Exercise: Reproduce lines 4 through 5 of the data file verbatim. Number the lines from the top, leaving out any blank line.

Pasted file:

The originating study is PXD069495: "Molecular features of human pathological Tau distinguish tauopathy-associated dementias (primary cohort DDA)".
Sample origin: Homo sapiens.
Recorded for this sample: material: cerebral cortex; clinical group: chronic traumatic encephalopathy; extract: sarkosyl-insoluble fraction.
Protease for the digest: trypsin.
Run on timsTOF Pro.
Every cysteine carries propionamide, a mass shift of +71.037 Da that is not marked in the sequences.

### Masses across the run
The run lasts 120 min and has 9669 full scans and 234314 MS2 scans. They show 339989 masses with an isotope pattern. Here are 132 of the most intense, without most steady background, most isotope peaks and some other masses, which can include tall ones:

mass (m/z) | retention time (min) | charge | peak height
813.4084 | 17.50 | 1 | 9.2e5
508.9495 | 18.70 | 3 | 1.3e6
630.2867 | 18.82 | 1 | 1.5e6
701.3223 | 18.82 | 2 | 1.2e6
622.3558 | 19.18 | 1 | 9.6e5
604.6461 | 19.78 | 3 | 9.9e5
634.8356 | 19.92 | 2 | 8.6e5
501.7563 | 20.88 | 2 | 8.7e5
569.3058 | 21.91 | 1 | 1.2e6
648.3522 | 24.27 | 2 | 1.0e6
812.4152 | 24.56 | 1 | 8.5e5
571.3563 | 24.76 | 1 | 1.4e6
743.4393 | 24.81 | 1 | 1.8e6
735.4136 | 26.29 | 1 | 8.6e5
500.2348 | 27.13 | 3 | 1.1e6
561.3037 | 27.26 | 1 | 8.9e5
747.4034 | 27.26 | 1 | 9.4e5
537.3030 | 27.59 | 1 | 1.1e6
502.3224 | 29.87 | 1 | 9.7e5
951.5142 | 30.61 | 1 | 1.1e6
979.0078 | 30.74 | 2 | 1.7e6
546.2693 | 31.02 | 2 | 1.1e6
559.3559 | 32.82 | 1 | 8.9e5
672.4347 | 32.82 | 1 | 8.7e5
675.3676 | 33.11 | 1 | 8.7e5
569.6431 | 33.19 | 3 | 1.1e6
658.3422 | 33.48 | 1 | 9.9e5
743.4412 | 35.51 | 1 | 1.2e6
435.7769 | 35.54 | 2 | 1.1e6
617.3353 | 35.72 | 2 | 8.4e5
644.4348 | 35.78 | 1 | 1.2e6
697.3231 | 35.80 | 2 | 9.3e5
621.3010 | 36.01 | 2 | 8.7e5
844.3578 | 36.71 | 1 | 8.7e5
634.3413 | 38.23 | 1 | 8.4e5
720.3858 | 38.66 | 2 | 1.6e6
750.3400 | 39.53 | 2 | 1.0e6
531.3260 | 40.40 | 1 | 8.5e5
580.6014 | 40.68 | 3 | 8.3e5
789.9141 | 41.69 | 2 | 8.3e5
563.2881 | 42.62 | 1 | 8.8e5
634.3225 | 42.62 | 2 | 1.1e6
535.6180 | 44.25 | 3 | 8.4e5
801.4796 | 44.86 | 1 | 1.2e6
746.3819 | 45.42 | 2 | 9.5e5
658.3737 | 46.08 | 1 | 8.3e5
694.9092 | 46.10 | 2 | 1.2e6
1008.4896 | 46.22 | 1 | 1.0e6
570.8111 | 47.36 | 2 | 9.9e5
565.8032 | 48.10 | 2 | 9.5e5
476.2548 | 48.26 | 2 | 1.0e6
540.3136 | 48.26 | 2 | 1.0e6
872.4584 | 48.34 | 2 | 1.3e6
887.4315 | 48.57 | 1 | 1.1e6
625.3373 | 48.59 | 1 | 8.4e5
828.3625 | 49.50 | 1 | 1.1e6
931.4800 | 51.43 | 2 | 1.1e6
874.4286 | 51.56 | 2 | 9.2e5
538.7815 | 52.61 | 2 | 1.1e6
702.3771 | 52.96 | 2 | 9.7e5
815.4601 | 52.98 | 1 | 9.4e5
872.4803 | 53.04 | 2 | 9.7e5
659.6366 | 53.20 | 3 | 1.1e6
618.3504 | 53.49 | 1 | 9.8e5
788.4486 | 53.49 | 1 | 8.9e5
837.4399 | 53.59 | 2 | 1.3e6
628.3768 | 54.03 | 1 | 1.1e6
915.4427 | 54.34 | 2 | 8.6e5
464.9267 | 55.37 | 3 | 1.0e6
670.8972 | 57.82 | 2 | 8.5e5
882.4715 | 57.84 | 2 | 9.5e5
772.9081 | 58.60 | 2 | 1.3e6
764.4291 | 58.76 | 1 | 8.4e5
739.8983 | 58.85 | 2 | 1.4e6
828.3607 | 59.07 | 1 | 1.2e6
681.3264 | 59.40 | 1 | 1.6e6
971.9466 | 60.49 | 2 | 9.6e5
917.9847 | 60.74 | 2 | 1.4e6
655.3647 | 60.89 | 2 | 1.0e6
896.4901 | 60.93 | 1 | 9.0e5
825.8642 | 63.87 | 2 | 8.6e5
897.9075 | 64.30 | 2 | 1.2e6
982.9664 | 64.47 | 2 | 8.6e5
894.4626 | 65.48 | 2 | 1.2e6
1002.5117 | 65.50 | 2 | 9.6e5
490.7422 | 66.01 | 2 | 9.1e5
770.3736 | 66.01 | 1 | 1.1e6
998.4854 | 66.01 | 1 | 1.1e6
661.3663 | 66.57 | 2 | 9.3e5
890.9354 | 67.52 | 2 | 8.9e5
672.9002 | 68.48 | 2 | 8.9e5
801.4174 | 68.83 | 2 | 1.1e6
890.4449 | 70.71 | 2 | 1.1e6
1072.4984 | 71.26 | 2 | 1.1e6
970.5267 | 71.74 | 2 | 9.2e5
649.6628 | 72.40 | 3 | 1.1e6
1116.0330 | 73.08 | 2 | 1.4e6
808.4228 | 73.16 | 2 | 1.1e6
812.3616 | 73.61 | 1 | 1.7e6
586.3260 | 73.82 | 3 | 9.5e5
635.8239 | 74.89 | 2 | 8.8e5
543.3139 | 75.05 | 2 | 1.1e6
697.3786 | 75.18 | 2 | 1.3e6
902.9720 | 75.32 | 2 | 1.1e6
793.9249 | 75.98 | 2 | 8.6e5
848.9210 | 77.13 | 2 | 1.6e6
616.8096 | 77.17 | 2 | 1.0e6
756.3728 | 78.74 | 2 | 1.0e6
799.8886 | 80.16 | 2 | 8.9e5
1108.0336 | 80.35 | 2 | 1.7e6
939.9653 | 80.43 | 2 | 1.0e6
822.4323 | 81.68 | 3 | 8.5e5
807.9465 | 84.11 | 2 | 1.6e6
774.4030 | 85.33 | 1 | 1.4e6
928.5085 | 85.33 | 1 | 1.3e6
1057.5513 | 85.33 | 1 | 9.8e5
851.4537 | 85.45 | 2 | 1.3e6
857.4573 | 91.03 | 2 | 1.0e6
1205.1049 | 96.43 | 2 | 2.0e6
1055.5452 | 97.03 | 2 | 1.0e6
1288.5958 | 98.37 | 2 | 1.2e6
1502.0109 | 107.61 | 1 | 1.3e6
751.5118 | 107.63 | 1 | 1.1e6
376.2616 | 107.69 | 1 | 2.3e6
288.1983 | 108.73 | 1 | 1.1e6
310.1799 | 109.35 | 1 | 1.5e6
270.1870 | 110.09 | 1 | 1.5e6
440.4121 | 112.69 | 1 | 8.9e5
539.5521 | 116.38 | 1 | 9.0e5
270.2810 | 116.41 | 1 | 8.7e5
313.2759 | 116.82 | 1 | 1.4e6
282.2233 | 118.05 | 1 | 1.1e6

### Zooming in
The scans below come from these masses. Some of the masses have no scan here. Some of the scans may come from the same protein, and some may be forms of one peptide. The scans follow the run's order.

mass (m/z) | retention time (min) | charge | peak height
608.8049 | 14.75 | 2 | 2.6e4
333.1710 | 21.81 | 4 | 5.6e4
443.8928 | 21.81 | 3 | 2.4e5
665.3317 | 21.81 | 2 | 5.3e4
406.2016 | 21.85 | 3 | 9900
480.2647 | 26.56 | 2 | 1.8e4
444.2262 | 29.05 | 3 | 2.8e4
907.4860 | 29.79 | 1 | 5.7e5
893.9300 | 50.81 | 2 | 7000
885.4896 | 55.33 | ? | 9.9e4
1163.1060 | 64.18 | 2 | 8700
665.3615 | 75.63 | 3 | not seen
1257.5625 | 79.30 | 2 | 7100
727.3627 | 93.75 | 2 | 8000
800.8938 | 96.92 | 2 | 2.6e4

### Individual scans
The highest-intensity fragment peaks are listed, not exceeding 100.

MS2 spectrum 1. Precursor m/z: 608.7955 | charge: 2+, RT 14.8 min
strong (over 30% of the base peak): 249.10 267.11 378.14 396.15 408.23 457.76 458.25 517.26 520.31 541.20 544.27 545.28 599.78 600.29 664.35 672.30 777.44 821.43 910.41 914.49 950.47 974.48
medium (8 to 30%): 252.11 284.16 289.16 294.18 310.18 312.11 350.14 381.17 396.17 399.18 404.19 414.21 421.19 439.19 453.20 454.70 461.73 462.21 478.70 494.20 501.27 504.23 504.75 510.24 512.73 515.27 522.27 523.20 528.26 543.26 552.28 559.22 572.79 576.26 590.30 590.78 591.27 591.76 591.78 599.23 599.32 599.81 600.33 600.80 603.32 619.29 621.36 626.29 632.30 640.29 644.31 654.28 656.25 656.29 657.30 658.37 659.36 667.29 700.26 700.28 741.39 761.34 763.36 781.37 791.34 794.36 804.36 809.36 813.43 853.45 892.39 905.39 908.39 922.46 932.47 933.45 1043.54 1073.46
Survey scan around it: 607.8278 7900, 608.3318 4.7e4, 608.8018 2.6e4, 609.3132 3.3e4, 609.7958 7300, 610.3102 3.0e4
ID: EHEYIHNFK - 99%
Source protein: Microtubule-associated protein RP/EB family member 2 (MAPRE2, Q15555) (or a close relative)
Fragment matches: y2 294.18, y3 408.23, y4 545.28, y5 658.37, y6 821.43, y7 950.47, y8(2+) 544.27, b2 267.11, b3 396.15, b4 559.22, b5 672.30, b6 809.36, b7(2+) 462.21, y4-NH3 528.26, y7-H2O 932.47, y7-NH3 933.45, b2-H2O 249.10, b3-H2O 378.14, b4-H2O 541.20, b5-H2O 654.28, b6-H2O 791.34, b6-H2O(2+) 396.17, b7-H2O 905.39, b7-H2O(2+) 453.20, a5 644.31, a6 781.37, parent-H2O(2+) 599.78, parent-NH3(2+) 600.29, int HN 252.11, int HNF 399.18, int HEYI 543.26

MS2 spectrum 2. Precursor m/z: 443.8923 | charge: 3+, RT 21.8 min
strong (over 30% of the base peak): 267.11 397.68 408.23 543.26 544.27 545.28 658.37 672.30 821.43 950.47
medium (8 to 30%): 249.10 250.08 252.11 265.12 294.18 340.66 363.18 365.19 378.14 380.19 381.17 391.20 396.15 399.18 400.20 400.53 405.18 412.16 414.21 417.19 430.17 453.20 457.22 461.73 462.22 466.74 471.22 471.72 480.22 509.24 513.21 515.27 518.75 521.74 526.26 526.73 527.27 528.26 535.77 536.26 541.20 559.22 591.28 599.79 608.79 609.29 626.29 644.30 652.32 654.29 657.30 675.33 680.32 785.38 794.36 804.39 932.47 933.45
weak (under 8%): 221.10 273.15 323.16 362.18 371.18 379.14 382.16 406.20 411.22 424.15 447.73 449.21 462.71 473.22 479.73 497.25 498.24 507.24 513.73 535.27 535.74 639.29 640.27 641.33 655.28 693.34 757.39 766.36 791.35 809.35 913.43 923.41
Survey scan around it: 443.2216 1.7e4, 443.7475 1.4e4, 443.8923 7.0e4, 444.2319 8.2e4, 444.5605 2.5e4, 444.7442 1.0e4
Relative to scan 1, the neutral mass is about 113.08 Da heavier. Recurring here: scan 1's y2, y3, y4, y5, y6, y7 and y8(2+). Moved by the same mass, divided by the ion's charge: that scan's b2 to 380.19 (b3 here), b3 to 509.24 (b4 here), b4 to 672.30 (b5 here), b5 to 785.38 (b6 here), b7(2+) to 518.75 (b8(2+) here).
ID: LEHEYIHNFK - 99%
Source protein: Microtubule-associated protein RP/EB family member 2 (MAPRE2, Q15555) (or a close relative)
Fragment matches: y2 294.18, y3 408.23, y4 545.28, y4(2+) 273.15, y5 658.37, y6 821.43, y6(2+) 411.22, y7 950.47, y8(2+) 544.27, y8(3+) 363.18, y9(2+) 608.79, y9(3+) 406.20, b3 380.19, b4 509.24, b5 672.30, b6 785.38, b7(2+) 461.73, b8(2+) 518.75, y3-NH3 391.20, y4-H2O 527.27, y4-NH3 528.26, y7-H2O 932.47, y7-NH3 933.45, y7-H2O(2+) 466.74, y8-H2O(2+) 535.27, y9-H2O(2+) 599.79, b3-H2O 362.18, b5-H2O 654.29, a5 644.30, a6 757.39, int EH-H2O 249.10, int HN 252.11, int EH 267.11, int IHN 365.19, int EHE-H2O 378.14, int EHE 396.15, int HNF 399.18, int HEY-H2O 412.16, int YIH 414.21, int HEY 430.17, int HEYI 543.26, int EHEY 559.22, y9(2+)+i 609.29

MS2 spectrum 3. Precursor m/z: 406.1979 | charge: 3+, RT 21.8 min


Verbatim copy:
Protease for the digest: trypsin.
Run on timsTOF Pro.